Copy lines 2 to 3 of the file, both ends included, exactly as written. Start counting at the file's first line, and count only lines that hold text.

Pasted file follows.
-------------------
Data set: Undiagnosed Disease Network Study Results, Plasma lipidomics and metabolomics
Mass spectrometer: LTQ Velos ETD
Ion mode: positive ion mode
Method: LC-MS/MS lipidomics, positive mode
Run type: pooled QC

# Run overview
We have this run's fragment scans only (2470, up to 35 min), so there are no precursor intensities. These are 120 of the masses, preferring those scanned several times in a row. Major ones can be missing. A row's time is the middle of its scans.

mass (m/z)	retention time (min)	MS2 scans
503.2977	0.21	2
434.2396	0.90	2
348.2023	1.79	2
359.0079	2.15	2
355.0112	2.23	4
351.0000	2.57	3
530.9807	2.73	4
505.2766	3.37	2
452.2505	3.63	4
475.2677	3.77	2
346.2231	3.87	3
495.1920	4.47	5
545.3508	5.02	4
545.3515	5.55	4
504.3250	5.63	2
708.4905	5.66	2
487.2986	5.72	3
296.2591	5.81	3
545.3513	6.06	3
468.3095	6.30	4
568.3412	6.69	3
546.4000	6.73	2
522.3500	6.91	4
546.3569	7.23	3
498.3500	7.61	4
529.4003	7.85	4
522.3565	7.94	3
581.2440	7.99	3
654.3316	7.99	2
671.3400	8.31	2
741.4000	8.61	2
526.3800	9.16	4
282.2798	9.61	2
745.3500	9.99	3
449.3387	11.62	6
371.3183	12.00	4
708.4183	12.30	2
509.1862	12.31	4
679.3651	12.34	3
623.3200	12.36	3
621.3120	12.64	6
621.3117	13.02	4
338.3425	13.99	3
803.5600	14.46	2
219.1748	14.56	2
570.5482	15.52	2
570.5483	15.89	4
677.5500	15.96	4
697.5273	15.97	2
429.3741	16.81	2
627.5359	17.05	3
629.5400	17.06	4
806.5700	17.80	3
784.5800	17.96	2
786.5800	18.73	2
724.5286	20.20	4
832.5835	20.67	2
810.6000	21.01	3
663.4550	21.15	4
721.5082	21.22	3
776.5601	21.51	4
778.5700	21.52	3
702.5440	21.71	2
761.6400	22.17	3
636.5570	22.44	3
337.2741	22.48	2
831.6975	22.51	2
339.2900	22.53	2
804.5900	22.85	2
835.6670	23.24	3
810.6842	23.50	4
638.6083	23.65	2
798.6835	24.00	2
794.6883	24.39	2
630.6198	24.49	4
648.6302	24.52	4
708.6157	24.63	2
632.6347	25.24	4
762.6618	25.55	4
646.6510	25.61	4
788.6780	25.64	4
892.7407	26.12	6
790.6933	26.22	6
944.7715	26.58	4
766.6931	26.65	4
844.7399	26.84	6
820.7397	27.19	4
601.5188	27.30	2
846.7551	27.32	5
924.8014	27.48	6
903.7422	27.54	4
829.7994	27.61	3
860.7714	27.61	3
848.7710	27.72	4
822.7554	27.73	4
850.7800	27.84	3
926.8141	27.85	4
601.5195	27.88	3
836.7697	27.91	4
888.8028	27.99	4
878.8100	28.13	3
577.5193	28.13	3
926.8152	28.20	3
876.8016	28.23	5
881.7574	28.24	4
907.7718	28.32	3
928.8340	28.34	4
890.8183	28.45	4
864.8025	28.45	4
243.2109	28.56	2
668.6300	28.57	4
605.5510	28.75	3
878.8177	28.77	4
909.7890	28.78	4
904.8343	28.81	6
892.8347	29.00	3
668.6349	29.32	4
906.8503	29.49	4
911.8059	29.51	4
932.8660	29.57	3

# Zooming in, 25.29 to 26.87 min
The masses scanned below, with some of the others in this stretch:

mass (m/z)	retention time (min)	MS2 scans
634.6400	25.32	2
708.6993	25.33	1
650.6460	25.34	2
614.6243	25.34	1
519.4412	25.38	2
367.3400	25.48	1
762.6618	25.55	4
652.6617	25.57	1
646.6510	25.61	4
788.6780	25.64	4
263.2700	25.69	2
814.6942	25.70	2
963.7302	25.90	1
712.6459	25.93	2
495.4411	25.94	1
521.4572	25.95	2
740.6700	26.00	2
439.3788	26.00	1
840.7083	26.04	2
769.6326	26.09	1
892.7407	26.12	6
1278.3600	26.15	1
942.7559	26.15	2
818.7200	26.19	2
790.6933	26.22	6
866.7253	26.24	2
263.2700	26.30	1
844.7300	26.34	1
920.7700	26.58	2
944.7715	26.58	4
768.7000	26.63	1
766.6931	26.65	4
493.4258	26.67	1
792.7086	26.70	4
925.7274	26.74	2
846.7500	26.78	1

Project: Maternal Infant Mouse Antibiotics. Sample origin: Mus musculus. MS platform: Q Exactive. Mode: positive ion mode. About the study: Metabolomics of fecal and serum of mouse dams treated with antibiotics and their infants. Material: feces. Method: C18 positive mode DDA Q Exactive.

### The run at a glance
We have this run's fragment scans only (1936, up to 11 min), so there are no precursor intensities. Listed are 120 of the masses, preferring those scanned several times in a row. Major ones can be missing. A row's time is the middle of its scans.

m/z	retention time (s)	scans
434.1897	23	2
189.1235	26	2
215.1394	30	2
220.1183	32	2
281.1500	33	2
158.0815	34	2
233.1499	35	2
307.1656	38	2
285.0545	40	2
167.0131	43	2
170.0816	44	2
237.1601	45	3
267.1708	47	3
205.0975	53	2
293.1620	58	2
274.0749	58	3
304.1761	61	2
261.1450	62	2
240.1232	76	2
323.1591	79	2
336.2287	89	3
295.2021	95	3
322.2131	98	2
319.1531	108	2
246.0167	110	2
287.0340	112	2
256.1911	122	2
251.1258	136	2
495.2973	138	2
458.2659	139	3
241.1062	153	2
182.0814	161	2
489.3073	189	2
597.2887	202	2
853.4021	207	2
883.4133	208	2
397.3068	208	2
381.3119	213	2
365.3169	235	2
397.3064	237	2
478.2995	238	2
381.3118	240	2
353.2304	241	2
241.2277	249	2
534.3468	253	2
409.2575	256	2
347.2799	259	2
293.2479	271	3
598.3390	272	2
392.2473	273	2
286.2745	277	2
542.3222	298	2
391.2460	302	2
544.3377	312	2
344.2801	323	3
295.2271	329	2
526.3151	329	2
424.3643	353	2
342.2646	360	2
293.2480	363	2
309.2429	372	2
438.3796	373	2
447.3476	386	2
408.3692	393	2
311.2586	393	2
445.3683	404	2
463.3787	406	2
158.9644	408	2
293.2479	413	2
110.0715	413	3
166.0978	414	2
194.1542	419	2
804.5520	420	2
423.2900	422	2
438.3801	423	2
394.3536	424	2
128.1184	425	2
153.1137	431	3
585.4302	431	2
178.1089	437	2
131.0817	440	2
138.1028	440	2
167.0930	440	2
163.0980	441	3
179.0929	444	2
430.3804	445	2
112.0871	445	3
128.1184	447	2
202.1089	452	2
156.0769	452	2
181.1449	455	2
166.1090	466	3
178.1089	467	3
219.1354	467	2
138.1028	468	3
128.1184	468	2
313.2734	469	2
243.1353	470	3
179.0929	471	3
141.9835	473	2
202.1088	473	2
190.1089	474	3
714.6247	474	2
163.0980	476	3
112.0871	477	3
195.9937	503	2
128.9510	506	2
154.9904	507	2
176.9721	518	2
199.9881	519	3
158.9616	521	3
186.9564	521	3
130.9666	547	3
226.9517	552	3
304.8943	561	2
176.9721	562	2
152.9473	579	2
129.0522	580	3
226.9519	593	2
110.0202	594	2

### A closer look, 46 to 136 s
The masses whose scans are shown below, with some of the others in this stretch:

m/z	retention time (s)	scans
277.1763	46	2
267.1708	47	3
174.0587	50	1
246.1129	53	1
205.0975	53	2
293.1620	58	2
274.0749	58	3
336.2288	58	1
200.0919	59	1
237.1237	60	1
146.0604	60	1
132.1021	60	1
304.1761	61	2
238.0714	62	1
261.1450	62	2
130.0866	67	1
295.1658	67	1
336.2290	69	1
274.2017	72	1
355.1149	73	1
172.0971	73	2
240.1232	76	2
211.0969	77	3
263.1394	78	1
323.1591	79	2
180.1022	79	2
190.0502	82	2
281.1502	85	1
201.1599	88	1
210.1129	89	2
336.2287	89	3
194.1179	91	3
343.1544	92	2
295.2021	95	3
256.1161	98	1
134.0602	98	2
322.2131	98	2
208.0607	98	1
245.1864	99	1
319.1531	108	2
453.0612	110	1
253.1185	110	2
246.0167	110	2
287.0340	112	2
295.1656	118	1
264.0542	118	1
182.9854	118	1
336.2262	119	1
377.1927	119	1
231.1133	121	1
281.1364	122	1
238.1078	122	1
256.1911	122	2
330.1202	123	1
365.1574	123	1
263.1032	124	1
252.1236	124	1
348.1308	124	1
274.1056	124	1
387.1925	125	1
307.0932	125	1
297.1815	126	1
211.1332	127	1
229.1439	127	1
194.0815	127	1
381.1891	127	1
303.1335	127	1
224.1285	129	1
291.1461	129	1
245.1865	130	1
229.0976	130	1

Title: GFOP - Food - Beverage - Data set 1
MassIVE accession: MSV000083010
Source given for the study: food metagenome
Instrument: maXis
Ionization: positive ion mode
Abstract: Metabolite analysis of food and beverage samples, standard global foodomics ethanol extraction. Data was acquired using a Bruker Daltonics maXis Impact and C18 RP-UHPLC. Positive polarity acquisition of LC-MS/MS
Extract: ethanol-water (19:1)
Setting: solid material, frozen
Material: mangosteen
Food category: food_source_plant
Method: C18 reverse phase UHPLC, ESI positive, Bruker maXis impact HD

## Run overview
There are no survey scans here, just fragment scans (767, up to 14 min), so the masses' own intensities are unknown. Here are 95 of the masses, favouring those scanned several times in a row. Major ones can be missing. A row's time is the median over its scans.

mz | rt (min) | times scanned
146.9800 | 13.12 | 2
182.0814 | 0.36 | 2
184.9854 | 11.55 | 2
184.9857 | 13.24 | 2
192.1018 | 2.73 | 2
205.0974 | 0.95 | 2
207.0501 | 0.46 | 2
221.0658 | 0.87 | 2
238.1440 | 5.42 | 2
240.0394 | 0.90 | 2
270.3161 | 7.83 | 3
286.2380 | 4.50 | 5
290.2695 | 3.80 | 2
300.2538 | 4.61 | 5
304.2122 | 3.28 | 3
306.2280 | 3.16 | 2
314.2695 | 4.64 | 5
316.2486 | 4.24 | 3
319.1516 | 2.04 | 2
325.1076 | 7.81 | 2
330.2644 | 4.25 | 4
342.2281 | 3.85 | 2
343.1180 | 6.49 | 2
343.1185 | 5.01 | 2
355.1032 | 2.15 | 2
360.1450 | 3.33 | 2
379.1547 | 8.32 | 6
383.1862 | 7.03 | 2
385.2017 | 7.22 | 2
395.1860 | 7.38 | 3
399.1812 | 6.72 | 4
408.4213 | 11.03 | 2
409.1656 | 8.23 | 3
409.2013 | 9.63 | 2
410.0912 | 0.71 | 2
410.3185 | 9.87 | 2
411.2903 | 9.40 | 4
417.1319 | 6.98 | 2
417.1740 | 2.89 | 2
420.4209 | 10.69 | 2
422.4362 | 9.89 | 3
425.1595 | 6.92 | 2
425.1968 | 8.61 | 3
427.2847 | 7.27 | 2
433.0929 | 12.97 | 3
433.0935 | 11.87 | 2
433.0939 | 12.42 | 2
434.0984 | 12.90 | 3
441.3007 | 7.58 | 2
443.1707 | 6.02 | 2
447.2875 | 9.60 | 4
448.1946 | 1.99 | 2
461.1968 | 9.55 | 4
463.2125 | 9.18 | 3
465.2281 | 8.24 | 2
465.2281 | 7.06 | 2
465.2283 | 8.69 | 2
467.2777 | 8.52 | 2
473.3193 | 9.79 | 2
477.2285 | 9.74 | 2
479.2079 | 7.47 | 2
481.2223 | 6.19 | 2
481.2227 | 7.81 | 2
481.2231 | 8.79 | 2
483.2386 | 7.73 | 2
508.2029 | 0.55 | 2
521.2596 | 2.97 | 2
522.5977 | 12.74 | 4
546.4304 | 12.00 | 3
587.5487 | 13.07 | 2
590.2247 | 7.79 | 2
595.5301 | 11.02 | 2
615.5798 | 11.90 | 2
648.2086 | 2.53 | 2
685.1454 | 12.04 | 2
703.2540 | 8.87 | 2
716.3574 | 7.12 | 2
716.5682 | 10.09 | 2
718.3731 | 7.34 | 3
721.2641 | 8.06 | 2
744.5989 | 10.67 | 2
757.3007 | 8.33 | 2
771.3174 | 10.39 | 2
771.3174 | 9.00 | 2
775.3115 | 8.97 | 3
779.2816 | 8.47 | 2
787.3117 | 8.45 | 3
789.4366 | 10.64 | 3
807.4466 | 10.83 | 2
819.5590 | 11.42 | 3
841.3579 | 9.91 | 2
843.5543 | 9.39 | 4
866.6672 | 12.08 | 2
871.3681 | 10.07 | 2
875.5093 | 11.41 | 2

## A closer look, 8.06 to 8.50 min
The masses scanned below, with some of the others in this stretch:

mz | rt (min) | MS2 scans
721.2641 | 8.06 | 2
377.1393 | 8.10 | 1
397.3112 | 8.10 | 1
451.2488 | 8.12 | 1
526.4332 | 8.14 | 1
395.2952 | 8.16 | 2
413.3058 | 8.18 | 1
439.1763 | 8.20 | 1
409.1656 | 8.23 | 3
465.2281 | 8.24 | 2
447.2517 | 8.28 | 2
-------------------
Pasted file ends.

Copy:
Mass spectrometer: LTQ Velos ETD
Ion mode: positive ion mode